Advice: “I’m writing, how do I keep up momentum?”

Advice offered to a beginning writer, who’d asked for “words of wisdom” as they work through the writing phase on their book and are trying to keep up momentum…


The best advice I can offer is to JUST WRITE. 🙂 Don’t edit as you go, that will only slow you down. If you find yourself stalled on one section, feel free to jump ahead (or back) to a scene that engages you more. But keep pumping out those words: even if they’re crap, you can always edit them into something better later, and you can’t edit what you don’t got.

If you come across a place where you have to put content but you don’t know exactly what that content is yet (town name, chemical compound, how to train a hawk, etc), put something like “TWK” in its place. Something that you won’t write in the regular course of the novel, so that when the time comes to fill in those blanks, you can just do a global search for “TWK” and find all the places where you need to fill in missing details.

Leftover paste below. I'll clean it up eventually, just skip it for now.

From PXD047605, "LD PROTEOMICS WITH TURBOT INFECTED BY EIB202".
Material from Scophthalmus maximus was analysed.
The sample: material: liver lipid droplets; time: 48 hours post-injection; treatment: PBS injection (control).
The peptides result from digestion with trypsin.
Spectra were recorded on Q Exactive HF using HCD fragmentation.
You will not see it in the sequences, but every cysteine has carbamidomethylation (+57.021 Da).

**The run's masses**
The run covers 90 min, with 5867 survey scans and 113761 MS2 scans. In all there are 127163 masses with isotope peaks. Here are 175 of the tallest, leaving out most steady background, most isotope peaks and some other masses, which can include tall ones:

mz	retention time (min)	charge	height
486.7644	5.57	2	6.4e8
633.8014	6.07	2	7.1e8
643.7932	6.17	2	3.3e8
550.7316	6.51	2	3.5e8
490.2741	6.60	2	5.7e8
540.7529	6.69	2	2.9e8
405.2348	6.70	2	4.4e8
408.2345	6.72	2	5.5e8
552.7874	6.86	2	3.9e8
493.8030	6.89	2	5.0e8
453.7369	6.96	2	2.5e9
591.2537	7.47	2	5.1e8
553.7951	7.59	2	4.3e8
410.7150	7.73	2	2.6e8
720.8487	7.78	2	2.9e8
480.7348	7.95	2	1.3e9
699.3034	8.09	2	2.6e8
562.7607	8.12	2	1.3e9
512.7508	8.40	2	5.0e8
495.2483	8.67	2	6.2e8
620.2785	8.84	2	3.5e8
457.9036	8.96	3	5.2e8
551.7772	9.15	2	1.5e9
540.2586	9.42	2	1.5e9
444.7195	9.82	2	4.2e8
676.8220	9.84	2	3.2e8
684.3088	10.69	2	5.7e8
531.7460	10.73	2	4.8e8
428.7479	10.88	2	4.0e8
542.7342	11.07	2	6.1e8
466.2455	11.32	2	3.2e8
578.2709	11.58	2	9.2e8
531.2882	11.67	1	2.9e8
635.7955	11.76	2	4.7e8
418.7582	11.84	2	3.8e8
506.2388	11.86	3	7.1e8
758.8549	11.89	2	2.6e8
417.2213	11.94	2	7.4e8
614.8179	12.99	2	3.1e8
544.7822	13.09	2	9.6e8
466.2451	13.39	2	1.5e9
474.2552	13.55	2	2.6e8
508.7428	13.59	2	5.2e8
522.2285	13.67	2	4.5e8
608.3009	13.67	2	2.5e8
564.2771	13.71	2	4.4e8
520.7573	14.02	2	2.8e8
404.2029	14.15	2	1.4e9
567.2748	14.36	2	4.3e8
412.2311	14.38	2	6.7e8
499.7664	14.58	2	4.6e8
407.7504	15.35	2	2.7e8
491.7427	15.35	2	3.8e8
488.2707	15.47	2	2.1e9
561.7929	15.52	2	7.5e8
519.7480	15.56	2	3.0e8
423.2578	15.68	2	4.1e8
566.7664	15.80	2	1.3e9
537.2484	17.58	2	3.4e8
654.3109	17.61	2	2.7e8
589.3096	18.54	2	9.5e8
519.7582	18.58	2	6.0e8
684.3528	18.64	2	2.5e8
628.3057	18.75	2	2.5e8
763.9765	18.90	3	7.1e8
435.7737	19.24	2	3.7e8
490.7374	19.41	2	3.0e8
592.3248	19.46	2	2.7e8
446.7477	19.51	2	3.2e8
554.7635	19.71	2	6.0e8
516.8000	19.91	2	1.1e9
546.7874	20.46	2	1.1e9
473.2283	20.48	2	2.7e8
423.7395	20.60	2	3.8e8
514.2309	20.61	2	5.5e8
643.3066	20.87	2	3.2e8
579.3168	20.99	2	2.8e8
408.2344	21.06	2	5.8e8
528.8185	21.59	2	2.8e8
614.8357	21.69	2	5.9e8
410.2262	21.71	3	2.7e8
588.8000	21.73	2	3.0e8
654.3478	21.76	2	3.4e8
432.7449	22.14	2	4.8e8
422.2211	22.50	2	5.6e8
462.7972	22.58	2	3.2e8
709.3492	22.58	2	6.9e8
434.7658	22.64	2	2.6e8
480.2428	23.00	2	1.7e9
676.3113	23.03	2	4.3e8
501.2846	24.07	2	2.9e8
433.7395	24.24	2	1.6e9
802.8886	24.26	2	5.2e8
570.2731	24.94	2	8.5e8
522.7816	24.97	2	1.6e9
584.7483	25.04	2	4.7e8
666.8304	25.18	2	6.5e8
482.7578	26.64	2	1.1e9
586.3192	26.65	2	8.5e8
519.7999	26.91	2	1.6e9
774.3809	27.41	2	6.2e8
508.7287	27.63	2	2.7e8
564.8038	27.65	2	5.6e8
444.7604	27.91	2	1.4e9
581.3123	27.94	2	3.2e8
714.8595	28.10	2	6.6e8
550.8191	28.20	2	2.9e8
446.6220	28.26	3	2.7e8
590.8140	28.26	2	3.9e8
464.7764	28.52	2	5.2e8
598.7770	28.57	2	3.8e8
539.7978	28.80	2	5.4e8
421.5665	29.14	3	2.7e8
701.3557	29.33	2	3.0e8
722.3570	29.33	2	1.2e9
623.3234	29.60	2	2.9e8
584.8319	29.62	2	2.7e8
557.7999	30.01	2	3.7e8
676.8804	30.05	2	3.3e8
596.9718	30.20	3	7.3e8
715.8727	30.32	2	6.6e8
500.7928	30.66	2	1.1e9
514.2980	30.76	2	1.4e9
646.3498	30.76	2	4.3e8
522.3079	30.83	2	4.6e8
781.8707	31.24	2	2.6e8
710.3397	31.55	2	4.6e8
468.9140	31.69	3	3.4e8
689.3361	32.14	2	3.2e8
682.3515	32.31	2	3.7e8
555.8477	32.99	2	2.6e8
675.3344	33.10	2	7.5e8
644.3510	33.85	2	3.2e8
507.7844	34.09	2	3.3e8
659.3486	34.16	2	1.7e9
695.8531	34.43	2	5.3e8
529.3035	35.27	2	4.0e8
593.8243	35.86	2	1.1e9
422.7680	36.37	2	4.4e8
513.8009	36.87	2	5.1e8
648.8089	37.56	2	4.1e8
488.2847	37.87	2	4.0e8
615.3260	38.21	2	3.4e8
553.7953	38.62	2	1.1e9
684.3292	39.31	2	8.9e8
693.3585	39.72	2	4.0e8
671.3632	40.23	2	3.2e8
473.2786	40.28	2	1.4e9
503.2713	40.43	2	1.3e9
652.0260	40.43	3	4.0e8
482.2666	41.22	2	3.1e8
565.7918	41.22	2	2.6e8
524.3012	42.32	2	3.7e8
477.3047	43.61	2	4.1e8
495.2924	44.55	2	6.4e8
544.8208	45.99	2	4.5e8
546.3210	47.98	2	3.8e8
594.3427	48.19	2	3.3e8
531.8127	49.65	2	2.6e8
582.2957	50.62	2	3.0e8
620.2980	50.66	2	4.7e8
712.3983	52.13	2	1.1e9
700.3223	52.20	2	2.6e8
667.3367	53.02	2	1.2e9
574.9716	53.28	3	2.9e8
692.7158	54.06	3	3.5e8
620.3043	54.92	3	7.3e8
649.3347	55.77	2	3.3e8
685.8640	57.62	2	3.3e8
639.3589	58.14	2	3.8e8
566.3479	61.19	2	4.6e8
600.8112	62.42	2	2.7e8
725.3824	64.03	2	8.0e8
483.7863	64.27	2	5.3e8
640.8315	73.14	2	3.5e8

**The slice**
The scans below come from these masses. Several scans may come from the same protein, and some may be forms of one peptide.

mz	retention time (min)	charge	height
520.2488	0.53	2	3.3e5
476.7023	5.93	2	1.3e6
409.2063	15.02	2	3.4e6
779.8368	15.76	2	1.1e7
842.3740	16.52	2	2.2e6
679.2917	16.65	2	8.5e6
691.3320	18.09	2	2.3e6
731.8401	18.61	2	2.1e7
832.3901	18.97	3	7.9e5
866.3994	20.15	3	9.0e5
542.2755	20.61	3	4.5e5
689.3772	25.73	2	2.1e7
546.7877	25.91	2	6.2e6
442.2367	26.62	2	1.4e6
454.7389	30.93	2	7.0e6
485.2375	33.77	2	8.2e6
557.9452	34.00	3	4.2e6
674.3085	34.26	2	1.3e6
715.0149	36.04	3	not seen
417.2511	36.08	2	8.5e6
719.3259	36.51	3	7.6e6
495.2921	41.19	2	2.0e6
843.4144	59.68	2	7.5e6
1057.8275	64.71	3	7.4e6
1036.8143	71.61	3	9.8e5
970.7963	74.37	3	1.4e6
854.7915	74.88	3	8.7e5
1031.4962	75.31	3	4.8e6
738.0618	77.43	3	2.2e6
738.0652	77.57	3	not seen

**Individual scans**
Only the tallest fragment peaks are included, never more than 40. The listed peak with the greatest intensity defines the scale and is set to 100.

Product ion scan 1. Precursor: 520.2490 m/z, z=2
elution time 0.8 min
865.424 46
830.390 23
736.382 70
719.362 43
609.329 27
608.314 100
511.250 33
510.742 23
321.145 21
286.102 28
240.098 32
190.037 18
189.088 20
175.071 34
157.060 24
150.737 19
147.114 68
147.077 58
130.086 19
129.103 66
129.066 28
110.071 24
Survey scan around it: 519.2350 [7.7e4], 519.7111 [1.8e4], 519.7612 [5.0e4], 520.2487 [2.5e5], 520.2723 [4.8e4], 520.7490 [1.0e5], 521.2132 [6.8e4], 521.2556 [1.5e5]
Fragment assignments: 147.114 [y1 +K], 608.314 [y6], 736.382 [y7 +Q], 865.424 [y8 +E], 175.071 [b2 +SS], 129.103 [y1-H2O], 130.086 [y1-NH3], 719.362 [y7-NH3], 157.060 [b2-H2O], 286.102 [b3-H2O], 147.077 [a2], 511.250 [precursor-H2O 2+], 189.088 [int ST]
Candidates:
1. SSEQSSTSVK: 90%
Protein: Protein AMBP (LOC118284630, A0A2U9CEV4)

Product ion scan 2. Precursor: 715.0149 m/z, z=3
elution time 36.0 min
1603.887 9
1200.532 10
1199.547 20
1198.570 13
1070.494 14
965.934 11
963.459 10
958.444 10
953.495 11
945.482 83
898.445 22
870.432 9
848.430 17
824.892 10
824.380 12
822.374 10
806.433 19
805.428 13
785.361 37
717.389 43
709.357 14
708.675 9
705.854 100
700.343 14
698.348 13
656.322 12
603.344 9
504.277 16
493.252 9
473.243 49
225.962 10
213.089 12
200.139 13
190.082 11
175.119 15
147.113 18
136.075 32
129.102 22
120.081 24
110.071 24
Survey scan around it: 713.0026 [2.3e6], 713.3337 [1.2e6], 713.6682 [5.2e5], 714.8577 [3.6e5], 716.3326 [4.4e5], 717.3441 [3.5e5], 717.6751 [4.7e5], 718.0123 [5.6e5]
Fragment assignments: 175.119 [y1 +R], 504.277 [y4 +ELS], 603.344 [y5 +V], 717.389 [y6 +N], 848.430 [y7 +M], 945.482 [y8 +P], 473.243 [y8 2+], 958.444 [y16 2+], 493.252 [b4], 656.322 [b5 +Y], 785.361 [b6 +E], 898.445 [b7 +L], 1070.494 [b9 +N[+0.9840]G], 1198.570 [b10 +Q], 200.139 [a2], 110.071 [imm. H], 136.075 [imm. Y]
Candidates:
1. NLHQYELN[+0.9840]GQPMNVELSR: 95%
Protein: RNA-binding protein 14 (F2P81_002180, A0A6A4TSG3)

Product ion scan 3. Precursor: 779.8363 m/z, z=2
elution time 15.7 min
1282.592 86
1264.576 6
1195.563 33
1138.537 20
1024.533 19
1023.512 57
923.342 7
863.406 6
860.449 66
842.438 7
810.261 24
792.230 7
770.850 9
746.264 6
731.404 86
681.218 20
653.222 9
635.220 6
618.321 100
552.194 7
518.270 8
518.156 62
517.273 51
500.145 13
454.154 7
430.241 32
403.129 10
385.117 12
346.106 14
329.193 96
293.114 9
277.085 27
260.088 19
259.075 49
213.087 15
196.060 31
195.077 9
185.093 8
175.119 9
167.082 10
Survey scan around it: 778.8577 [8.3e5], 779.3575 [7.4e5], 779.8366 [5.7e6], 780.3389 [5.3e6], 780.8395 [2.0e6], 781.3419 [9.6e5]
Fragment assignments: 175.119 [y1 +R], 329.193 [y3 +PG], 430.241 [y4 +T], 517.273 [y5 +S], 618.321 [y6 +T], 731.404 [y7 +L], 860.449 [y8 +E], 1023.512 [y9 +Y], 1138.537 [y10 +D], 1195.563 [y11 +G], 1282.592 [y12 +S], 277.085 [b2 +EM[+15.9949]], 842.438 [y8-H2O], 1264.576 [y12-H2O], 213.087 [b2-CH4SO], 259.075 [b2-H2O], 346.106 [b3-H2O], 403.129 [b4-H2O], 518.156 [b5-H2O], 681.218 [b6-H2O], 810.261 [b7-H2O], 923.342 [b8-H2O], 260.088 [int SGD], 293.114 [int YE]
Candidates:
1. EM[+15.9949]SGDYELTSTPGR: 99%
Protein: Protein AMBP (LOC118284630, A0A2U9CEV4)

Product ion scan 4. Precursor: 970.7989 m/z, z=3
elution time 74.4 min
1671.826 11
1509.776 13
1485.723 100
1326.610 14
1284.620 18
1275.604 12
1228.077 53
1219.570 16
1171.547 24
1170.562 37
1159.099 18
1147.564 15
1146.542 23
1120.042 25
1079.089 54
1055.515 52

I found that doing a rough outline in advance was immensely helpful, as well as using the writing program Scrivener, which allows you to keep all your chapters/notes in one master screen and drag them/rearrange them as you need to (Scrivener has a 30 day trial, so you can try it free before you buy it, and it’s actually quite affordable).

If you have further questions, feel free to ask. 🙂

The PR photo par excellence!

Eight thousand thanks to Kevin Grummett, who has kindly agreed to sell me the rights to the photograph below. It captures an amazing moment in time (when I was signing my first book at the book launch, for Kevin himself) and JUST the right attitude, in my opinion. I’ll be using it for PR applications for a long time to come!

Me signing Kevin Codex copy

Check out Kevin’s pro FB page, at

Another successful trip around the Sun!

Birthday lunch today with my husband at my favourite local restaurant, a free drink from Starbucks, and possibly a trip out to Giant Tiger downtown to buy (gasp!) A NEW SET OF SHEETS as a present-to-myself.

I might also clean up my work desk as another present, since it’s starting to resemble an ancient Roman midden. (Hint: if your external drives are halfway hidden in drifts of paper, it’s probably time to bring out the snow shovel and start digging.)

Man, am I officially over 50 now, or what? 😀

Tonight: A Facebook livestream of the “Codex” book launch!

I plan to do a live FB stream to my author page starting at around 7:30 PM CST tonight, for about 40-45 minutes — so you’ll be able to see the book launch (or at least the podium portion) as it happens. I hope you’ll join me (virtually) for one of the happiest evenings of my life! 🙂